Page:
Now that I look back upon it with over 16 years of having a diagnosis and understanding a little more about why my brain does this to me, I think it was stress, largely.  A ten year old child subjected to abuse like that is naturally going to feel stressed.  But if that weren’t enough, I also somehow managed to keep my grades up while in the midst of my abuse.  The lowest grade I got that year was a C (and if memory serves correctly, that was in Gym).  And not being able to talk to anybody about it due to shame put even more stress on me.  It’s hard to hold something like that in, you know?

That’s when the depression really started to hit.  I didn’t want to go to school and face my tormentors, but I couldn’t bring myself to tell my grandmother what was really going on, either.  I just knew she would blame me for trusting somebody with my deepest, darkest secret.  It was all my own fault, really, for daring to trust someone.

Eventually, it got too much.  I came home from school one day – in those days, I was often on my own, because my grandmother worked two jobs just to keep a roof over our heads – and decided I would end it all.  In one of the highest cabinets in the kitchen, there was a bottle of pills that had belonged to my other grandfather (not the one she was married to, my mother’s stepfather, whom we had lived with before moving in with my grandmother when I was 8).  I didn’t know what they were, I just knew that they were for his kidney problems (he’d been on dialysis for years).  And I knew that any medication, taken in large doses, could be fatal.  So I pushed a chair over to the cabinet, climbed up, and got the bottle of pills down.  I sat at the kitchen table with a big glass of Kool-Aid and took every pill in the bottle, one by one.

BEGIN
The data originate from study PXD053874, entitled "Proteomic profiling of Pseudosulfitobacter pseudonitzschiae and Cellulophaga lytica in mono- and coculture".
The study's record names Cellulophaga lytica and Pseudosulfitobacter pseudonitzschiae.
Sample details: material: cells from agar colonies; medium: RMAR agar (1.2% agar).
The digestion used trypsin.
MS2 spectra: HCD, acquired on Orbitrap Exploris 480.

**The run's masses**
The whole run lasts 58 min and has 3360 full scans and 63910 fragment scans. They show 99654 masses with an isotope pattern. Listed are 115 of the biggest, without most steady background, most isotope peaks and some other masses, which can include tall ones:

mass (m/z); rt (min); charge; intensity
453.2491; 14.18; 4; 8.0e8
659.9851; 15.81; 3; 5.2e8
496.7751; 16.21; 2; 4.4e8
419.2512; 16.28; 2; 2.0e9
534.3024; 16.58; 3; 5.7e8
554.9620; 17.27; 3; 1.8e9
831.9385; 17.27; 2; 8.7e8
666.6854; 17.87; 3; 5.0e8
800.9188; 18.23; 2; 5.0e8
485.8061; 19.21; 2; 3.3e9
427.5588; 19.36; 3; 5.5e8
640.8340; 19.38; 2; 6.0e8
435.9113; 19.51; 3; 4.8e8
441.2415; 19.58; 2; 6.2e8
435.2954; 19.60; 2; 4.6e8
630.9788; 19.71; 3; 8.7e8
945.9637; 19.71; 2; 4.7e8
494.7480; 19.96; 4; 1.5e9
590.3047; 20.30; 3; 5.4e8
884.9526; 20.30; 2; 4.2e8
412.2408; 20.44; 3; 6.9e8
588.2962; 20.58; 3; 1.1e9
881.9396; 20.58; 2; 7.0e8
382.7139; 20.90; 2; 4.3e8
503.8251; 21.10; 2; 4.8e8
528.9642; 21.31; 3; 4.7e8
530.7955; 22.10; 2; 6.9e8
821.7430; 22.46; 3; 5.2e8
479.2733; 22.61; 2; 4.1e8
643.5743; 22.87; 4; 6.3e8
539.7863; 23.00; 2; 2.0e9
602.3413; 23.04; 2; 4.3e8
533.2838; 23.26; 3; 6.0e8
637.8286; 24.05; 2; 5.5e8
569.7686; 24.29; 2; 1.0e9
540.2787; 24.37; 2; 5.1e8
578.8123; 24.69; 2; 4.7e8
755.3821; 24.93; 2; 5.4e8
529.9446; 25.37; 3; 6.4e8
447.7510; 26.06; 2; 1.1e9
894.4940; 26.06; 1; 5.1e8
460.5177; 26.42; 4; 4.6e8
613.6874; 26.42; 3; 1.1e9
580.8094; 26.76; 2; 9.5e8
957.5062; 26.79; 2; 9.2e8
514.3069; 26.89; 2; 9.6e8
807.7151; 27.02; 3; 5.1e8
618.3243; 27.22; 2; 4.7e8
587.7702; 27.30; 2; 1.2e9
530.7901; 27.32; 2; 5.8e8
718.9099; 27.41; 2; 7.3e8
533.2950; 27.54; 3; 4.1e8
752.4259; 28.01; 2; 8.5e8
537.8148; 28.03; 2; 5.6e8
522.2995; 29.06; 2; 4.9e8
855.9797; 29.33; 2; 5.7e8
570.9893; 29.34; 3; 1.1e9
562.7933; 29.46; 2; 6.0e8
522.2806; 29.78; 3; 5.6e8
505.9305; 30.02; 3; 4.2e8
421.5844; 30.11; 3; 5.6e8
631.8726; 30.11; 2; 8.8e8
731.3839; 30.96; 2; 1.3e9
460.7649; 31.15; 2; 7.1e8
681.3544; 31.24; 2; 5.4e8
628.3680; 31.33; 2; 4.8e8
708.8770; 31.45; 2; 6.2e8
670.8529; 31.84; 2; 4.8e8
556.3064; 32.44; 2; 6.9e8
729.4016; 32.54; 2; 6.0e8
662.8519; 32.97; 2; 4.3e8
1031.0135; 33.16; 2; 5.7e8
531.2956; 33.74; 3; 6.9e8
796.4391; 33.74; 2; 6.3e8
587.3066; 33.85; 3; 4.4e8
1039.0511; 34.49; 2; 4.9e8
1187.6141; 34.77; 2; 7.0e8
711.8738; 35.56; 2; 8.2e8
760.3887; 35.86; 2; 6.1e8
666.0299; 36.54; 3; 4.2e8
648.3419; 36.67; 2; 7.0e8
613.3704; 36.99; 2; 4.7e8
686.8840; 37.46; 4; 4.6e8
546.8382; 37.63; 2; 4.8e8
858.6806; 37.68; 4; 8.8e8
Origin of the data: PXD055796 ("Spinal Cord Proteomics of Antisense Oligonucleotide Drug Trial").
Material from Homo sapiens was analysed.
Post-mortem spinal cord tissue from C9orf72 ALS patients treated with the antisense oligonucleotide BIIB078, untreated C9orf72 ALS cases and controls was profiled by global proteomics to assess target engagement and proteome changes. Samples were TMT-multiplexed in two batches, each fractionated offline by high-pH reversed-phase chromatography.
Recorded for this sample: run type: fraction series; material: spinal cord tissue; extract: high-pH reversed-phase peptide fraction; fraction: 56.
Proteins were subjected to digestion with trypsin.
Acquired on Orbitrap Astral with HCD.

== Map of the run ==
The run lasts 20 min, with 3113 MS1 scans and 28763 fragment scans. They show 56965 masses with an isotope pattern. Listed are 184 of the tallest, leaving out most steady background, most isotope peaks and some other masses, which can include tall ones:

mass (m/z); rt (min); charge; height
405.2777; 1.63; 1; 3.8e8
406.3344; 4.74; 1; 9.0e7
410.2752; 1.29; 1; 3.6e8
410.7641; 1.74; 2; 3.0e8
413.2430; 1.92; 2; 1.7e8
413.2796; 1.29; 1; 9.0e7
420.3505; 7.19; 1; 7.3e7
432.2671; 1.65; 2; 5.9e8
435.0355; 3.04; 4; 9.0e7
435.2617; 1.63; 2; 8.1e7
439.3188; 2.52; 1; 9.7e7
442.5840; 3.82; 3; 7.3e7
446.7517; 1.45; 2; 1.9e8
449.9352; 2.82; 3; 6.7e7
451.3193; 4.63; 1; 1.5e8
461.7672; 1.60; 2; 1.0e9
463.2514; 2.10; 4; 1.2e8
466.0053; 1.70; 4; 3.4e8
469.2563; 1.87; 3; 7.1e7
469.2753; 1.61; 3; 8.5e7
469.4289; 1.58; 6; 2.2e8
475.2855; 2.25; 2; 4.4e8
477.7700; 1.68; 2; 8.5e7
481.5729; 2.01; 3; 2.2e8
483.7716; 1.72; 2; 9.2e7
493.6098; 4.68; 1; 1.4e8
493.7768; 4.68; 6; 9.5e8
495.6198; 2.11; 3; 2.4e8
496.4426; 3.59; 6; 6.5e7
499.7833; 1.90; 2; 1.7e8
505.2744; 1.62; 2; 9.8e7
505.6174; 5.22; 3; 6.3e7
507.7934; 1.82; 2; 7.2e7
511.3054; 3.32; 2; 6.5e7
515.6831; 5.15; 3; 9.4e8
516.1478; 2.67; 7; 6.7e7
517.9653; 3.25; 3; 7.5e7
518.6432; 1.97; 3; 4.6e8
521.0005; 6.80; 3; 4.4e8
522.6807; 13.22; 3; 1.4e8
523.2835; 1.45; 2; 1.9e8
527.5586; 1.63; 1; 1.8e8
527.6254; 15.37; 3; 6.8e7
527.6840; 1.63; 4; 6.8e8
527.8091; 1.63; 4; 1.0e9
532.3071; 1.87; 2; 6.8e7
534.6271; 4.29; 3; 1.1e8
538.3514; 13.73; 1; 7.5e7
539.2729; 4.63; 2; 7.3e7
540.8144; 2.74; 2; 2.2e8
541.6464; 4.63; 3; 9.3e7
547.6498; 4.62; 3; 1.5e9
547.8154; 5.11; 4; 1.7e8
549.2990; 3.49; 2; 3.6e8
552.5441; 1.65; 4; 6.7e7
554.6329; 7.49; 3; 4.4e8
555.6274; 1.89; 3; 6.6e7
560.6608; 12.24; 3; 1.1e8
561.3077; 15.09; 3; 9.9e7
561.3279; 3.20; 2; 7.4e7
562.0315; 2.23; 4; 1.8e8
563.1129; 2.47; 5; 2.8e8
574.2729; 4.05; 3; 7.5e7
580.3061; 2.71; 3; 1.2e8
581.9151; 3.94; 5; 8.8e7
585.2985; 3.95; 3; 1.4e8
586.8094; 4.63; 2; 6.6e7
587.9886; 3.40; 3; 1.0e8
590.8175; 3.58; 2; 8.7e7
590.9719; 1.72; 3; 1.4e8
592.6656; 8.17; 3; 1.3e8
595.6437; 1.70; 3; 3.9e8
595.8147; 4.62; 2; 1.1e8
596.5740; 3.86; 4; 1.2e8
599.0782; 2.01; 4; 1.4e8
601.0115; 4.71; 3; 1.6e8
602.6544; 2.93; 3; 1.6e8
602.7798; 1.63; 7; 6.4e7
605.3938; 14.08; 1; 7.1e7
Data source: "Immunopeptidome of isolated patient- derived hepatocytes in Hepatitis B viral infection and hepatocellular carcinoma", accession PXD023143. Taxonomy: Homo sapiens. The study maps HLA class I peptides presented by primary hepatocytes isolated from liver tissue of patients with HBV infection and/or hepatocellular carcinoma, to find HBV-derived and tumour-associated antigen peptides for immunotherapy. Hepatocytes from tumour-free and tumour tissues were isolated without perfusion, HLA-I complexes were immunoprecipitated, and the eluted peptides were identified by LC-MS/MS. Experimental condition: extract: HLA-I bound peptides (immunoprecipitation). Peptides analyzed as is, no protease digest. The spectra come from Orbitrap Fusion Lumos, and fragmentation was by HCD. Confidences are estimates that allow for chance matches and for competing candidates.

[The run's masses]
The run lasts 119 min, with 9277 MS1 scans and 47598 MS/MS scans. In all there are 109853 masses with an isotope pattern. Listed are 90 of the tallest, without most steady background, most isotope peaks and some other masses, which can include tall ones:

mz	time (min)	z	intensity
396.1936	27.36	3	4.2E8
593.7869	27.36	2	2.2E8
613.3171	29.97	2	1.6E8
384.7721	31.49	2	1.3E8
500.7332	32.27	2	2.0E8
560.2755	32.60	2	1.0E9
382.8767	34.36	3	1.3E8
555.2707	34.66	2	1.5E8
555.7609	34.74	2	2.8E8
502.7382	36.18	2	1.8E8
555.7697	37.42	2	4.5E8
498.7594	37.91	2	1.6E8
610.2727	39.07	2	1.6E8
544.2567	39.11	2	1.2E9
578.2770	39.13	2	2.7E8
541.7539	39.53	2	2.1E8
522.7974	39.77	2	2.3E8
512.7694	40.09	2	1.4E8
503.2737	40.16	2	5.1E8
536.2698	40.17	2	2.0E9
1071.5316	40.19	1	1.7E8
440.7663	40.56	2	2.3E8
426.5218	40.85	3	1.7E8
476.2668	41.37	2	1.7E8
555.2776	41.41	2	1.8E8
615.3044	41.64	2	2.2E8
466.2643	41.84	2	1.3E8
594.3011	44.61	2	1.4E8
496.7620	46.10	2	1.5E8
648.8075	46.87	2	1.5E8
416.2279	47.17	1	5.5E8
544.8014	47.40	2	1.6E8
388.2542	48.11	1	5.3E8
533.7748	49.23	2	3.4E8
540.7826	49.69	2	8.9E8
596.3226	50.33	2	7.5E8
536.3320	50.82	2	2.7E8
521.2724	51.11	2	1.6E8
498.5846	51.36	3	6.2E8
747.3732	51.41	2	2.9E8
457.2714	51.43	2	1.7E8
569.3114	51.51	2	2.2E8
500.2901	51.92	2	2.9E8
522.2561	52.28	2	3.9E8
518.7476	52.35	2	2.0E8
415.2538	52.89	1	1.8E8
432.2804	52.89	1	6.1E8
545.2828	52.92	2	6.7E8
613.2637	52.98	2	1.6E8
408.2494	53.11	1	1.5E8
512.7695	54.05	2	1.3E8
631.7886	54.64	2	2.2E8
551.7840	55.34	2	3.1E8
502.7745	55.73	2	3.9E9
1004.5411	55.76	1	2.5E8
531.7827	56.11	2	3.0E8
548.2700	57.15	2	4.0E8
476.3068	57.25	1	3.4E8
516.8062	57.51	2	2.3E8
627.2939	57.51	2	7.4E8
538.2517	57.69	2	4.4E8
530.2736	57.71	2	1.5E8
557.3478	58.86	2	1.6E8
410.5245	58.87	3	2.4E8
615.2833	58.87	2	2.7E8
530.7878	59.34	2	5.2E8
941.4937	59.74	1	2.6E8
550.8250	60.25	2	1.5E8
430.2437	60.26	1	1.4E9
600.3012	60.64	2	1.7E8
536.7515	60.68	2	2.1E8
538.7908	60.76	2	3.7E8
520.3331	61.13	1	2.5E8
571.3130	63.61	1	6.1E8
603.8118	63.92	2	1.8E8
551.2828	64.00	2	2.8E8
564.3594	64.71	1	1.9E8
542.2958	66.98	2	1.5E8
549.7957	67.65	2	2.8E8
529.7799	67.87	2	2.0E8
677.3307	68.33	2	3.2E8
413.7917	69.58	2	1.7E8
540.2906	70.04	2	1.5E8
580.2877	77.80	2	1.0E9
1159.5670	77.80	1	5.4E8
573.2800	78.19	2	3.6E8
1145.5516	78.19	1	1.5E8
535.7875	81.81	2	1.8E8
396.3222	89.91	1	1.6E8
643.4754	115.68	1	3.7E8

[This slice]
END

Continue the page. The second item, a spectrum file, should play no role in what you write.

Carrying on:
The strange thing was, I should have been scared or at least nervous, but I wasn’t.  I felt numb.  All I could think of was that my pain and torture would be over.

But I was wrong.

I laid down on the couch after finishing (and hiding) the bottle of pills, waiting for death to come for me.  I lay and wait… lay and wait… and….

nothing happened.

I didn’t even get sick to my stomach.  Absolutely nothing happened.  My grandmother came home from work in the early evening, and it was just like any other day.  Only it wasn’t just any other day.  I had tried to kill myself, and it hadn’t worked.  I was absolutely devastated, because it meant that I would have to face more torture at school.  But still, I didn’t say anything to my grandmother.  She didn’t find out for years about what was going on.

But, I have to admit, something good happened that year, too – although it was much later on.  When we went back to school after summer vacation, there was a new girl: Sheryl.  She was a quiet, shy girl with long dark hair and warm brown eyes.  I saw her one day, looking lost, and offered to help.  She became my best friend, and didn’t give two shits about what the other kids at school said about me.  For years, we were inseparable.  We drifted apart when we got to high school, but then became friends again a few years later.  And I still call her my friend.  We’re not as close as we once were, obviously, but in all that hell, one good thing came of it, and that good thing is still in my life.

So I guess it’s not such a bad thing that my first suicide attempt failed.  🙂


~ by nuckingfutz on November 11, 2007.

One Response to “Back to the Beginning”

  1. Guess who just brightened up my day? 🙂 Thanks a lot!